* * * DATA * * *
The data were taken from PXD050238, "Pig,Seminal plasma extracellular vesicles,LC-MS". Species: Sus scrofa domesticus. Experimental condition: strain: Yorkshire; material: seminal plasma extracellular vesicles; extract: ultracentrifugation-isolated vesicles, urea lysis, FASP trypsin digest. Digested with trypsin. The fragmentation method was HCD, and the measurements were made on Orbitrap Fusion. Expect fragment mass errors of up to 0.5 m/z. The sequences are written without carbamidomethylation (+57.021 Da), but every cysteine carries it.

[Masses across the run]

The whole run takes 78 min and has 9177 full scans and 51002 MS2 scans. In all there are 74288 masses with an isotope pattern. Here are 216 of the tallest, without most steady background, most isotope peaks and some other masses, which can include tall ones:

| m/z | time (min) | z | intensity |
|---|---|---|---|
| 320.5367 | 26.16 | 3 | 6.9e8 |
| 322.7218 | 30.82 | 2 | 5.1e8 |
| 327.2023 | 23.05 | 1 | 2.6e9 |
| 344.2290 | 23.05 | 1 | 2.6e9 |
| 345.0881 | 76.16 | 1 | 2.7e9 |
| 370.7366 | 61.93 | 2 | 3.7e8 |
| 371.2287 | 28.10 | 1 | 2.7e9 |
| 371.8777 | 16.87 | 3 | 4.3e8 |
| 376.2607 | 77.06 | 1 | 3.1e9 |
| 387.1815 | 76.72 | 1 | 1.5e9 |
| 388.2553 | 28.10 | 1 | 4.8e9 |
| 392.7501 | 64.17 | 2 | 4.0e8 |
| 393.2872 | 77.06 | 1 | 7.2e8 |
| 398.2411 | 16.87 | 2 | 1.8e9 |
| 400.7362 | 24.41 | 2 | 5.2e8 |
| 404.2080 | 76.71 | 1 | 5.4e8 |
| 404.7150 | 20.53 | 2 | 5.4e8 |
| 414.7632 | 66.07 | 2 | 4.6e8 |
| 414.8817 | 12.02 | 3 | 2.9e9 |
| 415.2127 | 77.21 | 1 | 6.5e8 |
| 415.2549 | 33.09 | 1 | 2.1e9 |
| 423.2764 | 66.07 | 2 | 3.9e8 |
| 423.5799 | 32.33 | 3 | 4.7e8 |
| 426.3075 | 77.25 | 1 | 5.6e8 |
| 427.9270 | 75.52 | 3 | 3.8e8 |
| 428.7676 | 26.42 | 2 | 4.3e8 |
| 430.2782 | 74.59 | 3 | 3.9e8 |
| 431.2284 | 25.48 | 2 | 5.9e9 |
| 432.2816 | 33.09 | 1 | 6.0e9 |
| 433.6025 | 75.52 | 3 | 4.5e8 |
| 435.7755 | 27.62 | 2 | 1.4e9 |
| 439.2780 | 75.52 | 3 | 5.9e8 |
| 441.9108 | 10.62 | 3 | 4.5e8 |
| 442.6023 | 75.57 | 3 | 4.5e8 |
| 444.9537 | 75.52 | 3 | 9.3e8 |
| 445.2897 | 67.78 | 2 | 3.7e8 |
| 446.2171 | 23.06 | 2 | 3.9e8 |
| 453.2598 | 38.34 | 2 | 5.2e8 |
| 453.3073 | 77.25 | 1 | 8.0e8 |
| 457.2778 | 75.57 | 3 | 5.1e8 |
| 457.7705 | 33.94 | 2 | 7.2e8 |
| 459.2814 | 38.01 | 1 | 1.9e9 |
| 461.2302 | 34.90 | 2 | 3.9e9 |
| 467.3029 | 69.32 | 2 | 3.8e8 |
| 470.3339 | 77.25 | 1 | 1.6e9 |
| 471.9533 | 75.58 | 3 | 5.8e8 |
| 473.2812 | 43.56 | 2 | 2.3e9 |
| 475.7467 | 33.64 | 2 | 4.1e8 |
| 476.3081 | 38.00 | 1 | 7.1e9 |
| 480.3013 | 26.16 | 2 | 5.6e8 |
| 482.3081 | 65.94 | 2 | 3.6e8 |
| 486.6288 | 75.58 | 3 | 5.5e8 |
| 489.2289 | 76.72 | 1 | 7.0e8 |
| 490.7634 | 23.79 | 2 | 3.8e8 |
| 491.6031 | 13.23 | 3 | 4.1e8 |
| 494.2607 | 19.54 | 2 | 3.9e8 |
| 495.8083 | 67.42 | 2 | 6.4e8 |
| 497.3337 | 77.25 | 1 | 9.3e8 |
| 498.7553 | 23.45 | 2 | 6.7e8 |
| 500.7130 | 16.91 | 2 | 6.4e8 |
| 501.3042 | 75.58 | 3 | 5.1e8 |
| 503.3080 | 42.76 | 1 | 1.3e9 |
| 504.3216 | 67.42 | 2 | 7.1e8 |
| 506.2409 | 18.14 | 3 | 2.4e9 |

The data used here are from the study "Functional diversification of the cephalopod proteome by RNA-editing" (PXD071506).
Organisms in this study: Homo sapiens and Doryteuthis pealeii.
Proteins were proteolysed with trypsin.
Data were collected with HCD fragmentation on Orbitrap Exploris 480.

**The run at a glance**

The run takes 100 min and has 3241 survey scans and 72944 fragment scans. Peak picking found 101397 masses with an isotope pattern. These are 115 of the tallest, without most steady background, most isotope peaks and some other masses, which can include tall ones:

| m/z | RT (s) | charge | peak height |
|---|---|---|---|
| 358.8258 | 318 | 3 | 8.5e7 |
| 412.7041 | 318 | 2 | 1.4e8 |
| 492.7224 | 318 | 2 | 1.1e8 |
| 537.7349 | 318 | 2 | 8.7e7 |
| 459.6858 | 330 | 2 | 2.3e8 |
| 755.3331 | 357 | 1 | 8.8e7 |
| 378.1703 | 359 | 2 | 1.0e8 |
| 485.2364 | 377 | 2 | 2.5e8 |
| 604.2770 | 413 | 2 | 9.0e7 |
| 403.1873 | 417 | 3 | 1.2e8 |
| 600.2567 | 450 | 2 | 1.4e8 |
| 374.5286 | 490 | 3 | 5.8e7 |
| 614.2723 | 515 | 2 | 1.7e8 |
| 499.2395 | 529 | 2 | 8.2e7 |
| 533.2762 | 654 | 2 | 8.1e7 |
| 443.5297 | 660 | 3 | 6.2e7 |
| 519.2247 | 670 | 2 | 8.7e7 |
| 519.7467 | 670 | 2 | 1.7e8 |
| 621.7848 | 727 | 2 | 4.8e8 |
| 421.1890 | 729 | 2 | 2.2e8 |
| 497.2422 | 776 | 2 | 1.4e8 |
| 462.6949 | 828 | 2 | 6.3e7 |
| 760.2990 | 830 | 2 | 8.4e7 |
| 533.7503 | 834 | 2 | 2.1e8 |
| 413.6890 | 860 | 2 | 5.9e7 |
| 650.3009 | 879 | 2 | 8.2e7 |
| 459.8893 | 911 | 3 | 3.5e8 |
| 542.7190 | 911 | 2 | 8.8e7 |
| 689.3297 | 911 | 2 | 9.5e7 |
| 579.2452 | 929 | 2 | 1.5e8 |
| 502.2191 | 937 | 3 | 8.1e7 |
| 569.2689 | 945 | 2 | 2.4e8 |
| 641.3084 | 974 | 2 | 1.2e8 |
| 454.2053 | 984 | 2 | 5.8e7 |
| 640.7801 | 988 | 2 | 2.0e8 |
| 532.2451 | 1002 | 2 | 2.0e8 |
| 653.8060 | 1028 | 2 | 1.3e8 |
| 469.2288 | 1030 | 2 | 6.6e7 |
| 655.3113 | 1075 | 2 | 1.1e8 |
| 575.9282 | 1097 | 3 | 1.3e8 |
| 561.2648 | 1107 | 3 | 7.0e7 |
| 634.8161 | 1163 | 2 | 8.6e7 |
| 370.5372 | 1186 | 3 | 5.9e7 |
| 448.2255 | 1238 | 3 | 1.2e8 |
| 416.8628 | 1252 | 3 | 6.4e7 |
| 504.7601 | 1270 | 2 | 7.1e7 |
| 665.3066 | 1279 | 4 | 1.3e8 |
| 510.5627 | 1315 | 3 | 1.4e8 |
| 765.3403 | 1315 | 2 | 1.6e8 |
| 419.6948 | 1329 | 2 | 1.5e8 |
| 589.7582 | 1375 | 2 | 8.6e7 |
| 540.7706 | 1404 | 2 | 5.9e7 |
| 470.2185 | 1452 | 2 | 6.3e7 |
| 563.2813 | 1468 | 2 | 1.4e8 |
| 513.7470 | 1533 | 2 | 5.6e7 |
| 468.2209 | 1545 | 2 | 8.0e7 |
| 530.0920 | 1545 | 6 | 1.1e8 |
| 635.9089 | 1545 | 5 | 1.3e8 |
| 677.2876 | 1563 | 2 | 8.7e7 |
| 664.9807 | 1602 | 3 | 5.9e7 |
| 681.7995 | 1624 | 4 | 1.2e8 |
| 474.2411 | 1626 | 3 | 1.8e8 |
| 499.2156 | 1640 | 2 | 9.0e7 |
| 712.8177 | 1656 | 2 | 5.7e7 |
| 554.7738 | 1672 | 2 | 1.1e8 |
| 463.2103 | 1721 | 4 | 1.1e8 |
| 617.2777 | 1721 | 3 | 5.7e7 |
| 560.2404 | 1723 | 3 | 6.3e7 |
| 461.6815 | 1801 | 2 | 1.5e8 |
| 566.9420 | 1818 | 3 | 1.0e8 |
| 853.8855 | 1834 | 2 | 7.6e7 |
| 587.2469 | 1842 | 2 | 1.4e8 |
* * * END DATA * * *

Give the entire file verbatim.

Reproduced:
The data were taken from PXD050238, "Pig,Seminal plasma extracellular vesicles,LC-MS". Species: Sus scrofa domesticus. Experimental condition: strain: Yorkshire; material: seminal plasma extracellular vesicles; extract: ultracentrifugation-isolated vesicles, urea lysis, FASP trypsin digest. Digested with trypsin. The fragmentation method was HCD, and the measurements were made on Orbitrap Fusion. Expect fragment mass errors of up to 0.5 m/z. The sequences are written without carbamidomethylation (+57.021 Da), but every cysteine carries it.

[Masses across the run]

The whole run takes 78 min and has 9177 full scans and 51002 MS2 scans. In all there are 74288 masses with an isotope pattern. Here are 216 of the tallest, without most steady background, most isotope peaks and some other masses, which can include tall ones:

| m/z | time (min) | z | intensity |
|---|---|---|---|
| 320.5367 | 26.16 | 3 | 6.9e8 |
| 322.7218 | 30.82 | 2 | 5.1e8 |
| 327.2023 | 23.05 | 1 | 2.6e9 |
| 344.2290 | 23.05 | 1 | 2.6e9 |
| 345.0881 | 76.16 | 1 | 2.7e9 |
| 370.7366 | 61.93 | 2 | 3.7e8 |
| 371.2287 | 28.10 | 1 | 2.7e9 |
| 371.8777 | 16.87 | 3 | 4.3e8 |
| 376.2607 | 77.06 | 1 | 3.1e9 |
| 387.1815 | 76.72 | 1 | 1.5e9 |
| 388.2553 | 28.10 | 1 | 4.8e9 |
| 392.7501 | 64.17 | 2 | 4.0e8 |
| 393.2872 | 77.06 | 1 | 7.2e8 |
| 398.2411 | 16.87 | 2 | 1.8e9 |
| 400.7362 | 24.41 | 2 | 5.2e8 |
| 404.2080 | 76.71 | 1 | 5.4e8 |
| 404.7150 | 20.53 | 2 | 5.4e8 |
| 414.7632 | 66.07 | 2 | 4.6e8 |
| 414.8817 | 12.02 | 3 | 2.9e9 |
| 415.2127 | 77.21 | 1 | 6.5e8 |
| 415.2549 | 33.09 | 1 | 2.1e9 |
| 423.2764 | 66.07 | 2 | 3.9e8 |
| 423.5799 | 32.33 | 3 | 4.7e8 |
| 426.3075 | 77.25 | 1 | 5.6e8 |
| 427.9270 | 75.52 | 3 | 3.8e8 |
| 428.7676 | 26.42 | 2 | 4.3e8 |
| 430.2782 | 74.59 | 3 | 3.9e8 |
| 431.2284 | 25.48 | 2 | 5.9e9 |
| 432.2816 | 33.09 | 1 | 6.0e9 |
| 433.6025 | 75.52 | 3 | 4.5e8 |
| 435.7755 | 27.62 | 2 | 1.4e9 |
| 439.2780 | 75.52 | 3 | 5.9e8 |
| 441.9108 | 10.62 | 3 | 4.5e8 |
| 442.6023 | 75.57 | 3 | 4.5e8 |
| 444.9537 | 75.52 | 3 | 9.3e8 |
| 445.2897 | 67.78 | 2 | 3.7e8 |
| 446.2171 | 23.06 | 2 | 3.9e8 |
| 453.2598 | 38.34 | 2 | 5.2e8 |
| 453.3073 | 77.25 | 1 | 8.0e8 |
| 457.2778 | 75.57 | 3 | 5.1e8 |
| 457.7705 | 33.94 | 2 | 7.2e8 |
| 459.2814 | 38.01 | 1 | 1.9e9 |
| 461.2302 | 34.90 | 2 | 3.9e9 |
| 467.3029 | 69.32 | 2 | 3.8e8 |
| 470.3339 | 77.25 | 1 | 1.6e9 |
| 471.9533 | 75.58 | 3 | 5.8e8 |
| 473.2812 | 43.56 | 2 | 2.3e9 |
| 475.7467 | 33.64 | 2 | 4.1e8 |
| 476.3081 | 38.00 | 1 | 7.1e9 |
| 480.3013 | 26.16 | 2 | 5.6e8 |
| 482.3081 | 65.94 | 2 | 3.6e8 |
| 486.6288 | 75.58 | 3 | 5.5e8 |
| 489.2289 | 76.72 | 1 | 7.0e8 |
| 490.7634 | 23.79 | 2 | 3.8e8 |
| 491.6031 | 13.23 | 3 | 4.1e8 |
| 494.2607 | 19.54 | 2 | 3.9e8 |
| 495.8083 | 67.42 | 2 | 6.4e8 |
| 497.3337 | 77.25 | 1 | 9.3e8 |
| 498.7553 | 23.45 | 2 | 6.7e8 |
| 500.7130 | 16.91 | 2 | 6.4e8 |
| 501.3042 | 75.58 | 3 | 5.1e8 |
| 503.3080 | 42.76 | 1 | 1.3e9 |
| 504.3216 | 67.42 | 2 | 7.1e8 |
| 506.2409 | 18.14 | 3 | 2.4e9 |

The data used here are from the study "Functional diversification of the cephalopod proteome by RNA-editing" (PXD071506).
Organisms in this study: Homo sapiens and Doryteuthis pealeii.
Proteins were proteolysed with trypsin.
Data were collected with HCD fragmentation on Orbitrap Exploris 480.

**The run at a glance**

The run takes 100 min and has 3241 survey scans and 72944 fragment scans. Peak picking found 101397 masses with an isotope pattern. These are 115 of the tallest, without most steady background, most isotope peaks and some other masses, which can include tall ones:

| m/z | RT (s) | charge | peak height |
|---|---|---|---|
| 358.8258 | 318 | 3 | 8.5e7 |
| 412.7041 | 318 | 2 | 1.4e8 |
| 492.7224 | 318 | 2 | 1.1e8 |
| 537.7349 | 318 | 2 | 8.7e7 |
| 459.6858 | 330 | 2 | 2.3e8 |
| 755.3331 | 357 | 1 | 8.8e7 |
| 378.1703 | 359 | 2 | 1.0e8 |
| 485.2364 | 377 | 2 | 2.5e8 |
| 604.2770 | 413 | 2 | 9.0e7 |
| 403.1873 | 417 | 3 | 1.2e8 |
| 600.2567 | 450 | 2 | 1.4e8 |
| 374.5286 | 490 | 3 | 5.8e7 |
| 614.2723 | 515 | 2 | 1.7e8 |
| 499.2395 | 529 | 2 | 8.2e7 |
| 533.2762 | 654 | 2 | 8.1e7 |
| 443.5297 | 660 | 3 | 6.2e7 |
| 519.2247 | 670 | 2 | 8.7e7 |
| 519.7467 | 670 | 2 | 1.7e8 |
| 621.7848 | 727 | 2 | 4.8e8 |
| 421.1890 | 729 | 2 | 2.2e8 |
| 497.2422 | 776 | 2 | 1.4e8 |
| 462.6949 | 828 | 2 | 6.3e7 |
| 760.2990 | 830 | 2 | 8.4e7 |
| 533.7503 | 834 | 2 | 2.1e8 |
| 413.6890 | 860 | 2 | 5.9e7 |
| 650.3009 | 879 | 2 | 8.2e7 |
| 459.8893 | 911 | 3 | 3.5e8 |
| 542.7190 | 911 | 2 | 8.8e7 |
| 689.3297 | 911 | 2 | 9.5e7 |
| 579.2452 | 929 | 2 | 1.5e8 |
| 502.2191 | 937 | 3 | 8.1e7 |
| 569.2689 | 945 | 2 | 2.4e8 |
| 641.3084 | 974 | 2 | 1.2e8 |
| 454.2053 | 984 | 2 | 5.8e7 |
| 640.7801 | 988 | 2 | 2.0e8 |
| 532.2451 | 1002 | 2 | 2.0e8 |
| 653.8060 | 1028 | 2 | 1.3e8 |
| 469.2288 | 1030 | 2 | 6.6e7 |
| 655.3113 | 1075 | 2 | 1.1e8 |
| 575.9282 | 1097 | 3 | 1.3e8 |
| 561.2648 | 1107 | 3 | 7.0e7 |
| 634.8161 | 1163 | 2 | 8.6e7 |
| 370.5372 | 1186 | 3 | 5.9e7 |
| 448.2255 | 1238 | 3 | 1.2e8 |
| 416.8628 | 1252 | 3 | 6.4e7 |
| 504.7601 | 1270 | 2 | 7.1e7 |
| 665.3066 | 1279 | 4 | 1.3e8 |
| 510.5627 | 1315 | 3 | 1.4e8 |
| 765.3403 | 1315 | 2 | 1.6e8 |
| 419.6948 | 1329 | 2 | 1.5e8 |
| 589.7582 | 1375 | 2 | 8.6e7 |
| 540.7706 | 1404 | 2 | 5.9e7 |
| 470.2185 | 1452 | 2 | 6.3e7 |
| 563.2813 | 1468 | 2 | 1.4e8 |
| 513.7470 | 1533 | 2 | 5.6e7 |
| 468.2209 | 1545 | 2 | 8.0e7 |
| 530.0920 | 1545 | 6 | 1.1e8 |
| 635.9089 | 1545 | 5 | 1.3e8 |
| 677.2876 | 1563 | 2 | 8.7e7 |
| 664.9807 | 1602 | 3 | 5.9e7 |
| 681.7995 | 1624 | 4 | 1.2e8 |
| 474.2411 | 1626 | 3 | 1.8e8 |
| 499.2156 | 1640 | 2 | 9.0e7 |
| 712.8177 | 1656 | 2 | 5.7e7 |
| 554.7738 | 1672 | 2 | 1.1e8 |
| 463.2103 | 1721 | 4 | 1.1e8 |
| 617.2777 | 1721 | 3 | 5.7e7 |
| 560.2404 | 1723 | 3 | 6.3e7 |
| 461.6815 | 1801 | 2 | 1.5e8 |
| 566.9420 | 1818 | 3 | 1.0e8 |
| 853.8855 | 1834 | 2 | 7.6e7 |
| 587.2469 | 1842 | 2 | 1.4e8 |